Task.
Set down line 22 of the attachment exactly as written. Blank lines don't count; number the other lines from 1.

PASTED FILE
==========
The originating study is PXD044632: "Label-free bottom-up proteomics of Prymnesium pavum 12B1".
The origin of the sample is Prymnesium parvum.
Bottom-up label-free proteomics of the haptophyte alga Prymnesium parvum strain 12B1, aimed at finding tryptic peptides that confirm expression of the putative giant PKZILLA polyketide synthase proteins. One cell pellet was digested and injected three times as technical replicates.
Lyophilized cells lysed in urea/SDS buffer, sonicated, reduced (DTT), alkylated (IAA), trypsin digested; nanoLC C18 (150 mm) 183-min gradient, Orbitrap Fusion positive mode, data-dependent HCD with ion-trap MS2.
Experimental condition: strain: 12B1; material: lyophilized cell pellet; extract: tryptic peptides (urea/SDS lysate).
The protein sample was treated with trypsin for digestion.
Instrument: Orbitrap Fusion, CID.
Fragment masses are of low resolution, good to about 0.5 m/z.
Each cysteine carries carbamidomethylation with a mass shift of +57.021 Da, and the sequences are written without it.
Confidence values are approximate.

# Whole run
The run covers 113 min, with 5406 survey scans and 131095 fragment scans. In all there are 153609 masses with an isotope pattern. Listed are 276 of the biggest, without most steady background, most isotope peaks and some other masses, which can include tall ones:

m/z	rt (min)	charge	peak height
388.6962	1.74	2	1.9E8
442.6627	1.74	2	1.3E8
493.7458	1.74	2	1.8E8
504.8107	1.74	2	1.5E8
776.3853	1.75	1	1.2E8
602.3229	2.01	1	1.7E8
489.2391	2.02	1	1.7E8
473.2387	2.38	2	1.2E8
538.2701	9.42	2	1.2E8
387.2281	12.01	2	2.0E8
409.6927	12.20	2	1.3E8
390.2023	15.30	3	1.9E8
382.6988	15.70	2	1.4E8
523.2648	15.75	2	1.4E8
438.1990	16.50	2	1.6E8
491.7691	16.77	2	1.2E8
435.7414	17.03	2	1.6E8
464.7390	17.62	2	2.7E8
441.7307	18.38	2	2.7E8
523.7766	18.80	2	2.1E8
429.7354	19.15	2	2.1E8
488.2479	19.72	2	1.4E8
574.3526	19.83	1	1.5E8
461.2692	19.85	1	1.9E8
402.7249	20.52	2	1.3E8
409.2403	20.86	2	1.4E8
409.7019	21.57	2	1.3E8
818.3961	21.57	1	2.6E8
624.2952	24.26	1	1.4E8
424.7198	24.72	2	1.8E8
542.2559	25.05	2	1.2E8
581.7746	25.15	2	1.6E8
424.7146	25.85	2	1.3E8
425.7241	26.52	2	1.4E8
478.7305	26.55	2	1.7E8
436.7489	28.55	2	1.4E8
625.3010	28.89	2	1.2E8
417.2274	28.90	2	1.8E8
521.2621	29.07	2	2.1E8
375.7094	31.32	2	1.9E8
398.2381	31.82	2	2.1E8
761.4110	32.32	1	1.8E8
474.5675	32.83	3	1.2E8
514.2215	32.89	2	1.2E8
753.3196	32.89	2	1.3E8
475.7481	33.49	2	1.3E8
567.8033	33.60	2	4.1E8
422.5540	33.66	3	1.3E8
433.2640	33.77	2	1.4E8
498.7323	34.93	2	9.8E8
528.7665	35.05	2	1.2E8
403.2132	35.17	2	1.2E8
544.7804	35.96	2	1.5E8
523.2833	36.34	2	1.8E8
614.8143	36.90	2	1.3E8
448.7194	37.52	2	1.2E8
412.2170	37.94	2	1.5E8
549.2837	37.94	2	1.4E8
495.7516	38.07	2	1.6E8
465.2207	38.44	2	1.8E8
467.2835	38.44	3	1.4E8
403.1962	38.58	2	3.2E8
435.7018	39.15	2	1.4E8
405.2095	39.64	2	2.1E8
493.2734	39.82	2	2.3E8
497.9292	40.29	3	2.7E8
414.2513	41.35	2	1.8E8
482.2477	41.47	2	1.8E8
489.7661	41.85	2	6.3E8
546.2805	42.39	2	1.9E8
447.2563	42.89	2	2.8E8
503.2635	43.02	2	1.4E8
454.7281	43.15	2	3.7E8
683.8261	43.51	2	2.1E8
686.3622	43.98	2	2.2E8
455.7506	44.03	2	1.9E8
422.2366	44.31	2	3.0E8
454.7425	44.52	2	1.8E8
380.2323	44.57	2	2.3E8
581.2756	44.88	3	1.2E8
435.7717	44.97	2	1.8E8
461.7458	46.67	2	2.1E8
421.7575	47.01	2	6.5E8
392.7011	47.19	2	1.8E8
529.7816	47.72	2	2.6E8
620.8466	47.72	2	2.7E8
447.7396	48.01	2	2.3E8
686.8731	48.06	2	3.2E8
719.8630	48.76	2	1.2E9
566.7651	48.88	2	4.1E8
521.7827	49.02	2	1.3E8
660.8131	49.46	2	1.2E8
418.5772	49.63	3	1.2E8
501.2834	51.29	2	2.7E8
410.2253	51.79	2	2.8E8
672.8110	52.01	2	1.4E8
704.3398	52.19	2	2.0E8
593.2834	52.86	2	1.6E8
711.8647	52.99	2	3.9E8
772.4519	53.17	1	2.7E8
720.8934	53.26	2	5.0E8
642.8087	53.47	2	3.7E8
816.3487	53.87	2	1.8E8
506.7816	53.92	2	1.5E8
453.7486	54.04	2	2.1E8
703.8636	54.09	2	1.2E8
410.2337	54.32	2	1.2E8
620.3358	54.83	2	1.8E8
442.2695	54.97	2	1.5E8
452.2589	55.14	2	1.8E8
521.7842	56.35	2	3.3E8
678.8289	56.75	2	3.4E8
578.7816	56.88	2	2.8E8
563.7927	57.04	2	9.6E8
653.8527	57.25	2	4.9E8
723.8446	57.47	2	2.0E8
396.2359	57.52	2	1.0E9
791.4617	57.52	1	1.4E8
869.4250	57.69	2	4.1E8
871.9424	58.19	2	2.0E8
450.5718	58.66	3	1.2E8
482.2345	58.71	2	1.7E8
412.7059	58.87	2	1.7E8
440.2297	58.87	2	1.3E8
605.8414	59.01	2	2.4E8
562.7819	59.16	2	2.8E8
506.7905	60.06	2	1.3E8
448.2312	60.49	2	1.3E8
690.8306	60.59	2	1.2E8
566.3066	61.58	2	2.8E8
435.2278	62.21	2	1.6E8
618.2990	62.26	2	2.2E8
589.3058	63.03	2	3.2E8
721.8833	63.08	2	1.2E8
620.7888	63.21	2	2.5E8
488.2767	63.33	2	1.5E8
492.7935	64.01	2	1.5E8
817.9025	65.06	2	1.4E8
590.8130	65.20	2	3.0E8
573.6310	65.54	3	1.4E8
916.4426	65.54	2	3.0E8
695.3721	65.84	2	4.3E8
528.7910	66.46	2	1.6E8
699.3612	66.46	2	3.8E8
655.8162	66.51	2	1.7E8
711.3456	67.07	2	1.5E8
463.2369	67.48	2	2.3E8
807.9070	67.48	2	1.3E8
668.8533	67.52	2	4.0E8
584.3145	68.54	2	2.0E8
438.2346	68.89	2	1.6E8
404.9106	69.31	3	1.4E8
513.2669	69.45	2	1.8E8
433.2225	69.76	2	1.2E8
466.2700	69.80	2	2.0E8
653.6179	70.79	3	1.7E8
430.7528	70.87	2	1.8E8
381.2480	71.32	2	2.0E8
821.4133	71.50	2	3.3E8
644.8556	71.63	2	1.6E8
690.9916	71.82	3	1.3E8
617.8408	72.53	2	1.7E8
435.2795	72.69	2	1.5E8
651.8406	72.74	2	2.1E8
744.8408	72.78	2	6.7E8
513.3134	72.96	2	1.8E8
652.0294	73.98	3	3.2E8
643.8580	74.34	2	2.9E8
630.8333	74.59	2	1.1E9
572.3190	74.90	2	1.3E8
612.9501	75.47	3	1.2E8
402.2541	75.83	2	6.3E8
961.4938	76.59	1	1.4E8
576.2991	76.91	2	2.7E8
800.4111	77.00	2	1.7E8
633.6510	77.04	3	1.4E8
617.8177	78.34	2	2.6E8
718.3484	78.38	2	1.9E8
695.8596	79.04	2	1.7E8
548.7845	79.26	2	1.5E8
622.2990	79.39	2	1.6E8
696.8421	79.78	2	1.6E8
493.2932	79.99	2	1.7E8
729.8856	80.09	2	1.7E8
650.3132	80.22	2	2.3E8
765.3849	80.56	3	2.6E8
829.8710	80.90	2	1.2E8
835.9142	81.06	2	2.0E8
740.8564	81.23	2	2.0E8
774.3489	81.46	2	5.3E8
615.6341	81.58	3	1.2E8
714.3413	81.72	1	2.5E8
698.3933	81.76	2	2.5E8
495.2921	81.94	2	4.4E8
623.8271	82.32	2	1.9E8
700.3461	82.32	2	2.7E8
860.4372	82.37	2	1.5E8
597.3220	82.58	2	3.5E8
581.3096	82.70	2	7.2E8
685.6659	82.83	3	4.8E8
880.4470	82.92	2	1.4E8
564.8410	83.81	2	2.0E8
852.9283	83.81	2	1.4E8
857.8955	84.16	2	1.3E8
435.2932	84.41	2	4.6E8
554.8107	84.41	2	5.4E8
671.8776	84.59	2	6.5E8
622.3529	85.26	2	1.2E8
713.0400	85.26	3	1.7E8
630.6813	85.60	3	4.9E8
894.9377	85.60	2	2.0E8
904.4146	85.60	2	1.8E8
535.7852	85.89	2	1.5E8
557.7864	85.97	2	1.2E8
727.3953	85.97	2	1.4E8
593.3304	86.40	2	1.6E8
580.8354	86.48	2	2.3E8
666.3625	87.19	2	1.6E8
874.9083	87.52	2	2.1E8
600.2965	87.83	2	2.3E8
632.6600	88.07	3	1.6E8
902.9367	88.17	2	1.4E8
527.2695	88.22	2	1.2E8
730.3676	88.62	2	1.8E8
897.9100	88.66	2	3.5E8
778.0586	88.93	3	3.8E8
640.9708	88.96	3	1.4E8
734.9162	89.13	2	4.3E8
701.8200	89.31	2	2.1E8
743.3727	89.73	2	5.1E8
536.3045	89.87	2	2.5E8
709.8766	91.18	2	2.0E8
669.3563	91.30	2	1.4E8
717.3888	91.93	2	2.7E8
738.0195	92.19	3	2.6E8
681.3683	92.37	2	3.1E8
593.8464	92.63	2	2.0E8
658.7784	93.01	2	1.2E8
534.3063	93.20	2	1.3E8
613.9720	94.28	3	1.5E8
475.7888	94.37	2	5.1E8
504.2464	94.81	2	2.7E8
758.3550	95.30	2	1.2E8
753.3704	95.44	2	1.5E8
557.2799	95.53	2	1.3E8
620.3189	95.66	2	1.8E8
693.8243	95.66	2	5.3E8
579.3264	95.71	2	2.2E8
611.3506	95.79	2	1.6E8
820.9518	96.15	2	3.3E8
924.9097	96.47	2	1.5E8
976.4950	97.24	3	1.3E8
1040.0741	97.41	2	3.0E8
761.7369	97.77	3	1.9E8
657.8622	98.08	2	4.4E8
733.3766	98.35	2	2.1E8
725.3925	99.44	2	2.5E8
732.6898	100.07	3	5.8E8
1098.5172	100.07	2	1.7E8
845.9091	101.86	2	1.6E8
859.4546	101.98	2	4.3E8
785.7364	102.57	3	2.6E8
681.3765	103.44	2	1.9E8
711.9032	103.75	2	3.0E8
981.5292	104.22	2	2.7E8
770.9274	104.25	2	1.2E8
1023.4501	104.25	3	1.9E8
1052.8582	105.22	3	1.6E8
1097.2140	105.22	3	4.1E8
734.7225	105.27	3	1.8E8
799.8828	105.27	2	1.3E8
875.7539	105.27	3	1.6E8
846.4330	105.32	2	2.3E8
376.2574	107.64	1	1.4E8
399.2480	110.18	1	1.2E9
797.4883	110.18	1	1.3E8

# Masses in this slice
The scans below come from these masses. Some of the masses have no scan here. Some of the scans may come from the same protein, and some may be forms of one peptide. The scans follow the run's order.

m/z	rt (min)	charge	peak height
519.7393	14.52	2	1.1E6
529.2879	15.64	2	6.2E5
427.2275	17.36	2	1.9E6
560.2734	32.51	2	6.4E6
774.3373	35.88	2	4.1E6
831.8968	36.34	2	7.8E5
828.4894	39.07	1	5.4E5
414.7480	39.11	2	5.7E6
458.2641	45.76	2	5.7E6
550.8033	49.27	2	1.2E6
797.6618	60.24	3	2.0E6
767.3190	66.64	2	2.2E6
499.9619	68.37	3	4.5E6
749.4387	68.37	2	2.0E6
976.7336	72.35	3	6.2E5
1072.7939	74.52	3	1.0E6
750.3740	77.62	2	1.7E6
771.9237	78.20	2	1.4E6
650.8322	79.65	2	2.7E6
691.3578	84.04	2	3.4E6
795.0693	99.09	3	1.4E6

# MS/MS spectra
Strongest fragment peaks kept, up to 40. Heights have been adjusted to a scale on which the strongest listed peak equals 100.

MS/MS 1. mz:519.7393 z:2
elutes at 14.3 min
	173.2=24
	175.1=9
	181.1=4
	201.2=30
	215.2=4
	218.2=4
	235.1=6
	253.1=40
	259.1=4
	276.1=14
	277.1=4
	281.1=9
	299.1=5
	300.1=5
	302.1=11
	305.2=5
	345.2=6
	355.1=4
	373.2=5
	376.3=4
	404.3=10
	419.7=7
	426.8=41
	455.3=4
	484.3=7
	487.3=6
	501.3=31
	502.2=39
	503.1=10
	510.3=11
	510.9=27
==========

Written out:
538.2701	9.42	2	1.2E8